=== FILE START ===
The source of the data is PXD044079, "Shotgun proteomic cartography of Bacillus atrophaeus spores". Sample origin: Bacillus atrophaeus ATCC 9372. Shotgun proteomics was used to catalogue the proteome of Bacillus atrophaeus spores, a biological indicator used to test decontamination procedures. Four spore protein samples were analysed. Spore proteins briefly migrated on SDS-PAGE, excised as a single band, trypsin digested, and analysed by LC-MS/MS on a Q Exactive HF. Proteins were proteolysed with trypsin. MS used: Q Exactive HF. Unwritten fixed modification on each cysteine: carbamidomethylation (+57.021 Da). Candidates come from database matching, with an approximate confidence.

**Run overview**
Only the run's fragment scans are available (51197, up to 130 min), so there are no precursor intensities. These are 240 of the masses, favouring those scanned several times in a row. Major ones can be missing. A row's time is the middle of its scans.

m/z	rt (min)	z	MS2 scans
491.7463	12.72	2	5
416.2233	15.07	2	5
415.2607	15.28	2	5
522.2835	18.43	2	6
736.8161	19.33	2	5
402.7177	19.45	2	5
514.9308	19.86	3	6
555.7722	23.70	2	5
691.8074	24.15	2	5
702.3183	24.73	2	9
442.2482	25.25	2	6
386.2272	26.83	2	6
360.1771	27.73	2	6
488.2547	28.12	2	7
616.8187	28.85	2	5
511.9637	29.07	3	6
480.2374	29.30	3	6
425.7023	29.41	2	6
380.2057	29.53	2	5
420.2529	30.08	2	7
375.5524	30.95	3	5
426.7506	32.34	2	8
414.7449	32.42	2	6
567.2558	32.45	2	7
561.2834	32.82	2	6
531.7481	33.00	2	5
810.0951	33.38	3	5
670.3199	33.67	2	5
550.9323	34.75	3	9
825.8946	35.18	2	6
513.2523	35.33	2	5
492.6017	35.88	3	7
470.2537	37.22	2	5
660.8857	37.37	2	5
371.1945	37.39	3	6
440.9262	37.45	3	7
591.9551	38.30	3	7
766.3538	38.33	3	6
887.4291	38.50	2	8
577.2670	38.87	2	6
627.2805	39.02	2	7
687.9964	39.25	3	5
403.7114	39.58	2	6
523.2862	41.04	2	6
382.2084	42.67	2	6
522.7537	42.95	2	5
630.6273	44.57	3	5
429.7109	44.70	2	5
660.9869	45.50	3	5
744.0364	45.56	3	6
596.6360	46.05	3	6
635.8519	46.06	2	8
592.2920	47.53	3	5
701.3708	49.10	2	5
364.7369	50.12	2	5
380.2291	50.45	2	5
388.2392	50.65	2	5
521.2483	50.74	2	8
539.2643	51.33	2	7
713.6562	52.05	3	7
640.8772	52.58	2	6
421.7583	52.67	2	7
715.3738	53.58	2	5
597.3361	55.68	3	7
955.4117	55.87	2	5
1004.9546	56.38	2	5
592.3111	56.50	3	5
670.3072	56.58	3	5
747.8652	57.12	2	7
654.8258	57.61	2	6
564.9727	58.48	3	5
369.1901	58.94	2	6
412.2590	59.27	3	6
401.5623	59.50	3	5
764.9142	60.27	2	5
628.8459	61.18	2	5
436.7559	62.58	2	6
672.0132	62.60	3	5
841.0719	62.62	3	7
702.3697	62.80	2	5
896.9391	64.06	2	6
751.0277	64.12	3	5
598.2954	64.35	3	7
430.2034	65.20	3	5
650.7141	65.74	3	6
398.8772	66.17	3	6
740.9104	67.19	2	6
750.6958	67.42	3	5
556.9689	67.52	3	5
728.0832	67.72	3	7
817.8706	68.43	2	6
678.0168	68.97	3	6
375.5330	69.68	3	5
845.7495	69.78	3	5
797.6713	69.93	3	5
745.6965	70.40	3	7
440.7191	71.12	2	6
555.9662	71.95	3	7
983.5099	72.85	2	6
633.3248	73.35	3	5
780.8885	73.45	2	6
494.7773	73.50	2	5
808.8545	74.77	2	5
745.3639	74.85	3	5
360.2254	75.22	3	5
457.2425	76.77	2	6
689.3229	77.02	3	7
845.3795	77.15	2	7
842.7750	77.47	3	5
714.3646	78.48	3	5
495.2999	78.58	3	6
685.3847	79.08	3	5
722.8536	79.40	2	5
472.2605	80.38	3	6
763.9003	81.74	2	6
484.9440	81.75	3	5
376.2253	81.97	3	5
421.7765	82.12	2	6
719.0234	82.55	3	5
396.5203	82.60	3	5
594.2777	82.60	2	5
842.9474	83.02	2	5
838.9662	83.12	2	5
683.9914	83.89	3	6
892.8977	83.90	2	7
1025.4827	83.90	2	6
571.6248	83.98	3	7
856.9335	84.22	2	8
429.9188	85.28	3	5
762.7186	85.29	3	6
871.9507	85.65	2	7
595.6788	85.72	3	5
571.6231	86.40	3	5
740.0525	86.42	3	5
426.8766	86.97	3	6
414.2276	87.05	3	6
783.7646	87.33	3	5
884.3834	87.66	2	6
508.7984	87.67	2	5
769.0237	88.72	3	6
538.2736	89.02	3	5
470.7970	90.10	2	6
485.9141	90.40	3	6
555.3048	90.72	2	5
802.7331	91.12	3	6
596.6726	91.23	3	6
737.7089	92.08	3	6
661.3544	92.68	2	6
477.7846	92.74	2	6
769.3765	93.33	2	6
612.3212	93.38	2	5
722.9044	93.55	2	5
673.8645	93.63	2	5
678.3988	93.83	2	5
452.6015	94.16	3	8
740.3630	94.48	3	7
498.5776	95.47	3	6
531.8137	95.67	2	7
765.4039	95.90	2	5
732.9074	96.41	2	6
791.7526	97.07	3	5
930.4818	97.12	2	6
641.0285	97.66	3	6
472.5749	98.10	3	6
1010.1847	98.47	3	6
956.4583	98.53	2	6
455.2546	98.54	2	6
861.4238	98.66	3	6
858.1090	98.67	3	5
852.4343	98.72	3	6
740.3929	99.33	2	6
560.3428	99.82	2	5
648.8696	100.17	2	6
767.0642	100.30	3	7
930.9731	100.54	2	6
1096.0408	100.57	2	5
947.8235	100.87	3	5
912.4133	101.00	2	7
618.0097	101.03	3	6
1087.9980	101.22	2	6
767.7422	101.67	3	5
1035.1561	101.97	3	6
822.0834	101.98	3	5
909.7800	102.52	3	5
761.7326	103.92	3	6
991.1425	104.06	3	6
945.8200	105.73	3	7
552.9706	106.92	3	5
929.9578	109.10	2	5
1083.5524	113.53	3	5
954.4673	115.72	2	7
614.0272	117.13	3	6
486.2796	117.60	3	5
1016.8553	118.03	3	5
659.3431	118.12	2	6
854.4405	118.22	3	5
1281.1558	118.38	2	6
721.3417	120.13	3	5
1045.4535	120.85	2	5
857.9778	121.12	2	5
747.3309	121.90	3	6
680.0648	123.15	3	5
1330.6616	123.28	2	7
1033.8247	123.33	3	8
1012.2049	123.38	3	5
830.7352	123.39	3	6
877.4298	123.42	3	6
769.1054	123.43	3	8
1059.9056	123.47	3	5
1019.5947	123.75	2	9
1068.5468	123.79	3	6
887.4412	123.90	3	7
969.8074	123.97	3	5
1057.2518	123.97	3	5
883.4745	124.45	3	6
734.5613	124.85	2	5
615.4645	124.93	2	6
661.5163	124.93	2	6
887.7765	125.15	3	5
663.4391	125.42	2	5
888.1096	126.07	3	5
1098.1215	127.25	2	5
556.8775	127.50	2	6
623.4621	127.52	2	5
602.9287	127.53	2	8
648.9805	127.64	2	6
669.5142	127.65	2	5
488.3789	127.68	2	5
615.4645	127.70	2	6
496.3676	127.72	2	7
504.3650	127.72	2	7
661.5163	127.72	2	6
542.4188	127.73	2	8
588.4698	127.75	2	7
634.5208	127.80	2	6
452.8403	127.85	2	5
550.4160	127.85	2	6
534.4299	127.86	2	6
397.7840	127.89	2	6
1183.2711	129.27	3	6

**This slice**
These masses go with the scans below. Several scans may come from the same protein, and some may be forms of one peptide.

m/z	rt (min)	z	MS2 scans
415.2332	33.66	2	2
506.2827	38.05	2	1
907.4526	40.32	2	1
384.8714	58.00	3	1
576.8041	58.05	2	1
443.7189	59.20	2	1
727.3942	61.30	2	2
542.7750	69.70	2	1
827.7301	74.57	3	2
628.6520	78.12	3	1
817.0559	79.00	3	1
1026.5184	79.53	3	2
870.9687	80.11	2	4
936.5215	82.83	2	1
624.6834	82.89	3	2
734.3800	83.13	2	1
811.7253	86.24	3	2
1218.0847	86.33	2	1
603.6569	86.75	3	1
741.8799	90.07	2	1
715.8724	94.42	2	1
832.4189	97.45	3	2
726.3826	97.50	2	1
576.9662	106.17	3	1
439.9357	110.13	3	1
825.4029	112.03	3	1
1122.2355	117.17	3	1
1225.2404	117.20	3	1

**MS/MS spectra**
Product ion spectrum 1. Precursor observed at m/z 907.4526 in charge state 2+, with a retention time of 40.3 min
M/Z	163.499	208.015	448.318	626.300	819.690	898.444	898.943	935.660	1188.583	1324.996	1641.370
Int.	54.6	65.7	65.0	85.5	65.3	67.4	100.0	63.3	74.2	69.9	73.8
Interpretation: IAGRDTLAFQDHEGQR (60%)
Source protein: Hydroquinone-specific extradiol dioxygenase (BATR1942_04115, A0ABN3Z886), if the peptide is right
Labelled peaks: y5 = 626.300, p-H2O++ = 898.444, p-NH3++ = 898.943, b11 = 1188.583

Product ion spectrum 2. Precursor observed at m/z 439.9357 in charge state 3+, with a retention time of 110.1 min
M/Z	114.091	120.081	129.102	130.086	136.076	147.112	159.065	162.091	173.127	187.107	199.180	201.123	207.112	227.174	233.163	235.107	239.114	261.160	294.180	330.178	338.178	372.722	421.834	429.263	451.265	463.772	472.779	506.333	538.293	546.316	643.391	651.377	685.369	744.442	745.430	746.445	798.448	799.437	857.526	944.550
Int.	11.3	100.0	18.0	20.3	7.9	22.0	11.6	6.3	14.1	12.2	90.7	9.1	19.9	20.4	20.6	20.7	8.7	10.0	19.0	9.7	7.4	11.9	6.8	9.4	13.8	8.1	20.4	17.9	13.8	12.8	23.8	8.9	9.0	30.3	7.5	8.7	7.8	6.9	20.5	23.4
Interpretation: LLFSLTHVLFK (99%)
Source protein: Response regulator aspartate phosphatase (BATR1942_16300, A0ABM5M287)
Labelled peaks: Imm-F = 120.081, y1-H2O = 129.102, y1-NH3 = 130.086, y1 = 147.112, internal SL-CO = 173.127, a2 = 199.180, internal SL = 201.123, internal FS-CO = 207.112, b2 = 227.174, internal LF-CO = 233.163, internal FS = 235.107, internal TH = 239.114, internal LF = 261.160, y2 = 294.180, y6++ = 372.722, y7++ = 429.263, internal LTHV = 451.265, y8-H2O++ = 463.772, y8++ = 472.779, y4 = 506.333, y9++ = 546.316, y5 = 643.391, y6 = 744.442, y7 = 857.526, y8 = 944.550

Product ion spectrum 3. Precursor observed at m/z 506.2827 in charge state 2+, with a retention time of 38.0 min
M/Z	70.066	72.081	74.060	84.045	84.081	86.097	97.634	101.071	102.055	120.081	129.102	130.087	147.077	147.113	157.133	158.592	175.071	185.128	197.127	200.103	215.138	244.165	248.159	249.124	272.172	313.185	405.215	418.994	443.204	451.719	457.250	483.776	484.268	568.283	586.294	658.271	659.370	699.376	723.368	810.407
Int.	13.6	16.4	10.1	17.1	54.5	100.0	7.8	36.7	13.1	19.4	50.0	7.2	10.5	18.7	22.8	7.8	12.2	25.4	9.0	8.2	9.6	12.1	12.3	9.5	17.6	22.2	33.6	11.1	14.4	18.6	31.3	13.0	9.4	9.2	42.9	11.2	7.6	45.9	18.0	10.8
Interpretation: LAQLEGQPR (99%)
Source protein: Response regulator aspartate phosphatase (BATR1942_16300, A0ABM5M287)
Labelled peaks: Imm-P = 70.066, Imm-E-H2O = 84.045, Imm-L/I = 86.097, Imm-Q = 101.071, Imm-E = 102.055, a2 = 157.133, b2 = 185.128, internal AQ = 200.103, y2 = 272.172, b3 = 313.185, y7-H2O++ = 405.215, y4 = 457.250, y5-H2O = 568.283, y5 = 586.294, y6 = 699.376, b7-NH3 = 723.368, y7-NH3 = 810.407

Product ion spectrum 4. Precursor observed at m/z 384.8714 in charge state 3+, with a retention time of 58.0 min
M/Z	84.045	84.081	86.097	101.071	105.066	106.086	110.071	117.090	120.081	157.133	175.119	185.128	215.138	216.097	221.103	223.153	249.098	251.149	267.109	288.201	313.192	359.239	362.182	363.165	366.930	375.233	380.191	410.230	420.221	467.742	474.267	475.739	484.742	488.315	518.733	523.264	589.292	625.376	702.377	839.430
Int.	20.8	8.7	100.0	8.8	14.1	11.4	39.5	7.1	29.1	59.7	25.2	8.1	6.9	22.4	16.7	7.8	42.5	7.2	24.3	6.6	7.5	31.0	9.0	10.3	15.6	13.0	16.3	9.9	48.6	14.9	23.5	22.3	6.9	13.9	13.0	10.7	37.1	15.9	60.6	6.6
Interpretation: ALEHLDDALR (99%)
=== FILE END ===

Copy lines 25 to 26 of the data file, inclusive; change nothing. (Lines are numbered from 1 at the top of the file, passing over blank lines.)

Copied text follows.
375.5524	30.95	3	5
426.7506	32.34	2	8